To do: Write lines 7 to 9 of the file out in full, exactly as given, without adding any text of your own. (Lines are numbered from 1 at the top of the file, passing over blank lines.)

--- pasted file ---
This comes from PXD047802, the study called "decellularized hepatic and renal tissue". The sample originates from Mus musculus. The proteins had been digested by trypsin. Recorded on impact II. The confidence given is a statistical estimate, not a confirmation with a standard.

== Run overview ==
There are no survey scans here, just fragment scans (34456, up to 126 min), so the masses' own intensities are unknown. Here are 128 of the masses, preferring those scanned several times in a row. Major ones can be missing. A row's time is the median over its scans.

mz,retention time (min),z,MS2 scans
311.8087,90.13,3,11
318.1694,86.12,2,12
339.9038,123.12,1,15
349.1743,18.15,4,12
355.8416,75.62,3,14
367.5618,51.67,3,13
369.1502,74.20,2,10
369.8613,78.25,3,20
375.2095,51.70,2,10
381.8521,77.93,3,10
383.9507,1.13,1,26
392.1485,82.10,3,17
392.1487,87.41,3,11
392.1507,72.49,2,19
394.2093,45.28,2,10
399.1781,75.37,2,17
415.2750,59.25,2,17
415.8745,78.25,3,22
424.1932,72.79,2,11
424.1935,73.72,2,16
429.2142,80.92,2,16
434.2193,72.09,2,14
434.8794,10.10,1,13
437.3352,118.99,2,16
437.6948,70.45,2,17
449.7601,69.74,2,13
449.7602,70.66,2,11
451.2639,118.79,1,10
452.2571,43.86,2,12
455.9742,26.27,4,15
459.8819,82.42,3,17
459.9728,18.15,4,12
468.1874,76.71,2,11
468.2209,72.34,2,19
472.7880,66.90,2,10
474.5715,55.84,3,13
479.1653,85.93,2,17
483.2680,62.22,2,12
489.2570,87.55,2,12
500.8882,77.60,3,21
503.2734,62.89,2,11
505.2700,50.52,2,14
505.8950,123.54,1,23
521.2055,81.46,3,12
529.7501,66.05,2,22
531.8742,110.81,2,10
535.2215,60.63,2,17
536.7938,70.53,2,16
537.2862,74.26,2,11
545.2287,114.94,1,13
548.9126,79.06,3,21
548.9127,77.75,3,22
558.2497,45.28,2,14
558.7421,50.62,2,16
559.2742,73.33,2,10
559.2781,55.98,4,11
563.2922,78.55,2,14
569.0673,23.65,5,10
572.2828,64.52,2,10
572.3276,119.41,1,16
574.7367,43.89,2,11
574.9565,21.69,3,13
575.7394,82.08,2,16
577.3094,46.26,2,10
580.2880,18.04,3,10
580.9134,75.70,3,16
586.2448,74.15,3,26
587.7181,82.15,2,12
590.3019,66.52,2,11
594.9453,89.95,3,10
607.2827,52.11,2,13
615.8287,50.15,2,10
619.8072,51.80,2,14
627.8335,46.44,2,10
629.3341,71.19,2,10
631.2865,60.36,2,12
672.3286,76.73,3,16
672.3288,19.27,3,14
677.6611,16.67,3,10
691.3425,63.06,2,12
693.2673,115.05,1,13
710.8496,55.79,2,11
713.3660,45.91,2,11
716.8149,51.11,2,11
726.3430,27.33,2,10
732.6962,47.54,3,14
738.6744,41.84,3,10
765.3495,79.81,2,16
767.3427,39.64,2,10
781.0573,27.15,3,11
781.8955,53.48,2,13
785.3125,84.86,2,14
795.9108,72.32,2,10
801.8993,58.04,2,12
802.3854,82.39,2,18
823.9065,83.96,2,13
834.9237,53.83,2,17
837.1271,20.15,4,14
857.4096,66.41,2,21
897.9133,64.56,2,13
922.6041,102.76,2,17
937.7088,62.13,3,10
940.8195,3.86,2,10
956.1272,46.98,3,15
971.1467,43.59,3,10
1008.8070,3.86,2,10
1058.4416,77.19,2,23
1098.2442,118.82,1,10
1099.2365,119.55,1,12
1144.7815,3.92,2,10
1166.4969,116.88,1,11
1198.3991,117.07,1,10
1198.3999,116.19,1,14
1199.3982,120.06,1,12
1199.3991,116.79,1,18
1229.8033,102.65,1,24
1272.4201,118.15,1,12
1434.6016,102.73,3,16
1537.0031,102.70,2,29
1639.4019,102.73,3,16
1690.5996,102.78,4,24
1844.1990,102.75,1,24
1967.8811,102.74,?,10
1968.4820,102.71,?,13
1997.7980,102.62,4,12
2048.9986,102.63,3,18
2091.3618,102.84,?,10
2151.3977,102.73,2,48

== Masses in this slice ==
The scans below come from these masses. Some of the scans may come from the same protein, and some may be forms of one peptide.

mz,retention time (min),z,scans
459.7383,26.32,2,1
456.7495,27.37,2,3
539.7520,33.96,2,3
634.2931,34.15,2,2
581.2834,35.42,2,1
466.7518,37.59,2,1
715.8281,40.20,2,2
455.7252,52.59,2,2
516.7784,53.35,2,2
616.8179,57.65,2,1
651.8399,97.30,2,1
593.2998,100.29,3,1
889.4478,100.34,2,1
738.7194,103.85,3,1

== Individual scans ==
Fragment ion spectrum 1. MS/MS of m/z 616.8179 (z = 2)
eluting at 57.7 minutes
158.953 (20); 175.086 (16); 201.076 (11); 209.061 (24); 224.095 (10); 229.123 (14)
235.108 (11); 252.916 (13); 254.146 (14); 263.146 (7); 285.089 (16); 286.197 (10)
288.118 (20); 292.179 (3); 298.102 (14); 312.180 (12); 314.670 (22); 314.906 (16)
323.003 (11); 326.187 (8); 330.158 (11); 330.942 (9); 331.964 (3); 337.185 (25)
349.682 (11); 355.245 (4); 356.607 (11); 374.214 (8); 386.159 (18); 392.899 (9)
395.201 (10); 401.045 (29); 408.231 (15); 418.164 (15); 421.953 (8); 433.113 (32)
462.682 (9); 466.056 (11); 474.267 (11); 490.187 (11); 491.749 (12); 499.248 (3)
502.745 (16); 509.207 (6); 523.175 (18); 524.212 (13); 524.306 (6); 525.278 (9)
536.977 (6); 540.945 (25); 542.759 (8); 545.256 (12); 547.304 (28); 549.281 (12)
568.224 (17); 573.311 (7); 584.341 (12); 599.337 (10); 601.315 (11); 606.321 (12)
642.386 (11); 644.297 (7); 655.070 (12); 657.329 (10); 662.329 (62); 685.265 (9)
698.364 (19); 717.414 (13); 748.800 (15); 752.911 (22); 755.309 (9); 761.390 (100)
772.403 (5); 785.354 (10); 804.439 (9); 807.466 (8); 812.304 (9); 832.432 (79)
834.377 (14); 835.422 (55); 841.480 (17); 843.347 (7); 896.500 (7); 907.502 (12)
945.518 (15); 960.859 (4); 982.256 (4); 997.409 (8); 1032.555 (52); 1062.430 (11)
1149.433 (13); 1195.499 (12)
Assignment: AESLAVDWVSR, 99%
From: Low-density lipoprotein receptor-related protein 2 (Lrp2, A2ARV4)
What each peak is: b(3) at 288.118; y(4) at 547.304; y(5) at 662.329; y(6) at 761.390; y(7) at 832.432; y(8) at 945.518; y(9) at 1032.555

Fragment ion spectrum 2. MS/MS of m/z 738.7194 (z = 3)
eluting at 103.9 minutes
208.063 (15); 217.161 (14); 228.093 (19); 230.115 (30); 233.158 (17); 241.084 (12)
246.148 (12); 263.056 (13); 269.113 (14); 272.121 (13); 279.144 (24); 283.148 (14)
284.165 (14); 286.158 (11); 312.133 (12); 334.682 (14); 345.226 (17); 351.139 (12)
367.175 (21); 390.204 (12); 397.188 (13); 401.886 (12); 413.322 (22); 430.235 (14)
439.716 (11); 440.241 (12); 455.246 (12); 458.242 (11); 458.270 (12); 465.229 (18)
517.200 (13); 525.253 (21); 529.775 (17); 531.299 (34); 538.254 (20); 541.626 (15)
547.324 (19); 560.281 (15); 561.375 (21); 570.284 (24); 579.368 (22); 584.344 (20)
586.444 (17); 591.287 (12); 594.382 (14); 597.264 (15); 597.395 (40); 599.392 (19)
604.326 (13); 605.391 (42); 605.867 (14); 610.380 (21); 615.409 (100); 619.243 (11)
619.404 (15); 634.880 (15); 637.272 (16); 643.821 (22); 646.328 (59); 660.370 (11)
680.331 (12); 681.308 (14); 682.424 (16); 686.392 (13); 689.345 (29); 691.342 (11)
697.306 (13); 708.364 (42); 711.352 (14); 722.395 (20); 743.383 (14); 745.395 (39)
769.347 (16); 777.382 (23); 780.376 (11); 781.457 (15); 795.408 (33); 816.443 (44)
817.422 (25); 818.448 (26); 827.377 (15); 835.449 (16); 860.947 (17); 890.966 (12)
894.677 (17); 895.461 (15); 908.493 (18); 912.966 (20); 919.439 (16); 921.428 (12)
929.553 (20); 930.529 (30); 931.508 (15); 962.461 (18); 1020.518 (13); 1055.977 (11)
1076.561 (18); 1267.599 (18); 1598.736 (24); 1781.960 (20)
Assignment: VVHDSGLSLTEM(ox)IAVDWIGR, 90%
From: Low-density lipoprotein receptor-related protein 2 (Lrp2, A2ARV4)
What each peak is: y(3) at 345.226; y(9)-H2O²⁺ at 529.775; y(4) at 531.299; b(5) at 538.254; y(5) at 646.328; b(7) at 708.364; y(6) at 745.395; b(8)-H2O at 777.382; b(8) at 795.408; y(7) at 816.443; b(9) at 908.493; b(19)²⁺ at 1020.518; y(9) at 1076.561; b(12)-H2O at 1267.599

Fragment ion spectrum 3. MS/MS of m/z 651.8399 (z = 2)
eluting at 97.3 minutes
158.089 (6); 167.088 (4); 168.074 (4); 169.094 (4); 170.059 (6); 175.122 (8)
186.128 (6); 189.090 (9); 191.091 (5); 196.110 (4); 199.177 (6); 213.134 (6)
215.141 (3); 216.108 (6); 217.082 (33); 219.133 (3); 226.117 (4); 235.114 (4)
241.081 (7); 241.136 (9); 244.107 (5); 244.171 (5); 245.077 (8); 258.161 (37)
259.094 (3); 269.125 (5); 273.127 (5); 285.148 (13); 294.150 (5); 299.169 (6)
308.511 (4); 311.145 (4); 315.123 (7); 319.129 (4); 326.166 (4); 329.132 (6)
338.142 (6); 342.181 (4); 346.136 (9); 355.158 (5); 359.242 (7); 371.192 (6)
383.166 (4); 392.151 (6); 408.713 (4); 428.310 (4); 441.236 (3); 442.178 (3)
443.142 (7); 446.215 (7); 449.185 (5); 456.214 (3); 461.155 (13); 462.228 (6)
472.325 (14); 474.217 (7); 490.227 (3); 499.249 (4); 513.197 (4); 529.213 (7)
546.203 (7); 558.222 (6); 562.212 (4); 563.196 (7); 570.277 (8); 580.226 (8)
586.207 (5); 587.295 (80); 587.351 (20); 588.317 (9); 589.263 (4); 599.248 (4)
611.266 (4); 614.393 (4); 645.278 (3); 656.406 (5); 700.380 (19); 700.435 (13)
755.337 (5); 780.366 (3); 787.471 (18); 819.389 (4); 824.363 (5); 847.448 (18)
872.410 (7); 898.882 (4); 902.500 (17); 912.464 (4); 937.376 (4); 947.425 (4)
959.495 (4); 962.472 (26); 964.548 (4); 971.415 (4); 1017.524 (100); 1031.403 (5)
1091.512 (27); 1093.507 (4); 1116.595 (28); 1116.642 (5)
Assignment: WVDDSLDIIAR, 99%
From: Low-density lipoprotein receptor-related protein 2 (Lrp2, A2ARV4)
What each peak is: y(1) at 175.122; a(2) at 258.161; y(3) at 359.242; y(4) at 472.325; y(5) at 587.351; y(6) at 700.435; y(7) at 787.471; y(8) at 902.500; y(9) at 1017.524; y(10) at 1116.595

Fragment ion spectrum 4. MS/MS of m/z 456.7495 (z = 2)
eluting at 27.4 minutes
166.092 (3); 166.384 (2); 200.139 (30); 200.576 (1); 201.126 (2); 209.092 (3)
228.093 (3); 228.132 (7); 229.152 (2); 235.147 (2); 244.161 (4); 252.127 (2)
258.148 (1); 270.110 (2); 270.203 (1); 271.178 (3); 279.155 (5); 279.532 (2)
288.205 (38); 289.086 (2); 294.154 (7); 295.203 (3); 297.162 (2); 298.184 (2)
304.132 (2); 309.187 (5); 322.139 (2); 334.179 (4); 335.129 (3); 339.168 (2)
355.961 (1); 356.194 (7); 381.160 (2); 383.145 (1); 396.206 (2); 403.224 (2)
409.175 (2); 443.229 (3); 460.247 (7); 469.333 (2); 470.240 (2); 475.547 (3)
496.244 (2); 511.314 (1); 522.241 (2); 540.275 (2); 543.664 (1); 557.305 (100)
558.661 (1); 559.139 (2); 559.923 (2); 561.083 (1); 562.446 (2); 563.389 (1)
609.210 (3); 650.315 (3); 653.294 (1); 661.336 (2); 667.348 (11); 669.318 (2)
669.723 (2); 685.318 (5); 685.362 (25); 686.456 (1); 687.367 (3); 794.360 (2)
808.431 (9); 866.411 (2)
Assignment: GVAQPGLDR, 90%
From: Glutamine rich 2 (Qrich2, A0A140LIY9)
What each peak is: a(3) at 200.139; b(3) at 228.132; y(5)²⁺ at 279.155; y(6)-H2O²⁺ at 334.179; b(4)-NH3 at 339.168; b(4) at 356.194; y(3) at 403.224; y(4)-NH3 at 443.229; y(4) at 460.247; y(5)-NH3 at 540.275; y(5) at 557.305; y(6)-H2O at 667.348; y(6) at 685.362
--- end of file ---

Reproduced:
339.9038,123.12,1,15
349.1743,18.15,4,12
355.8416,75.62,3,14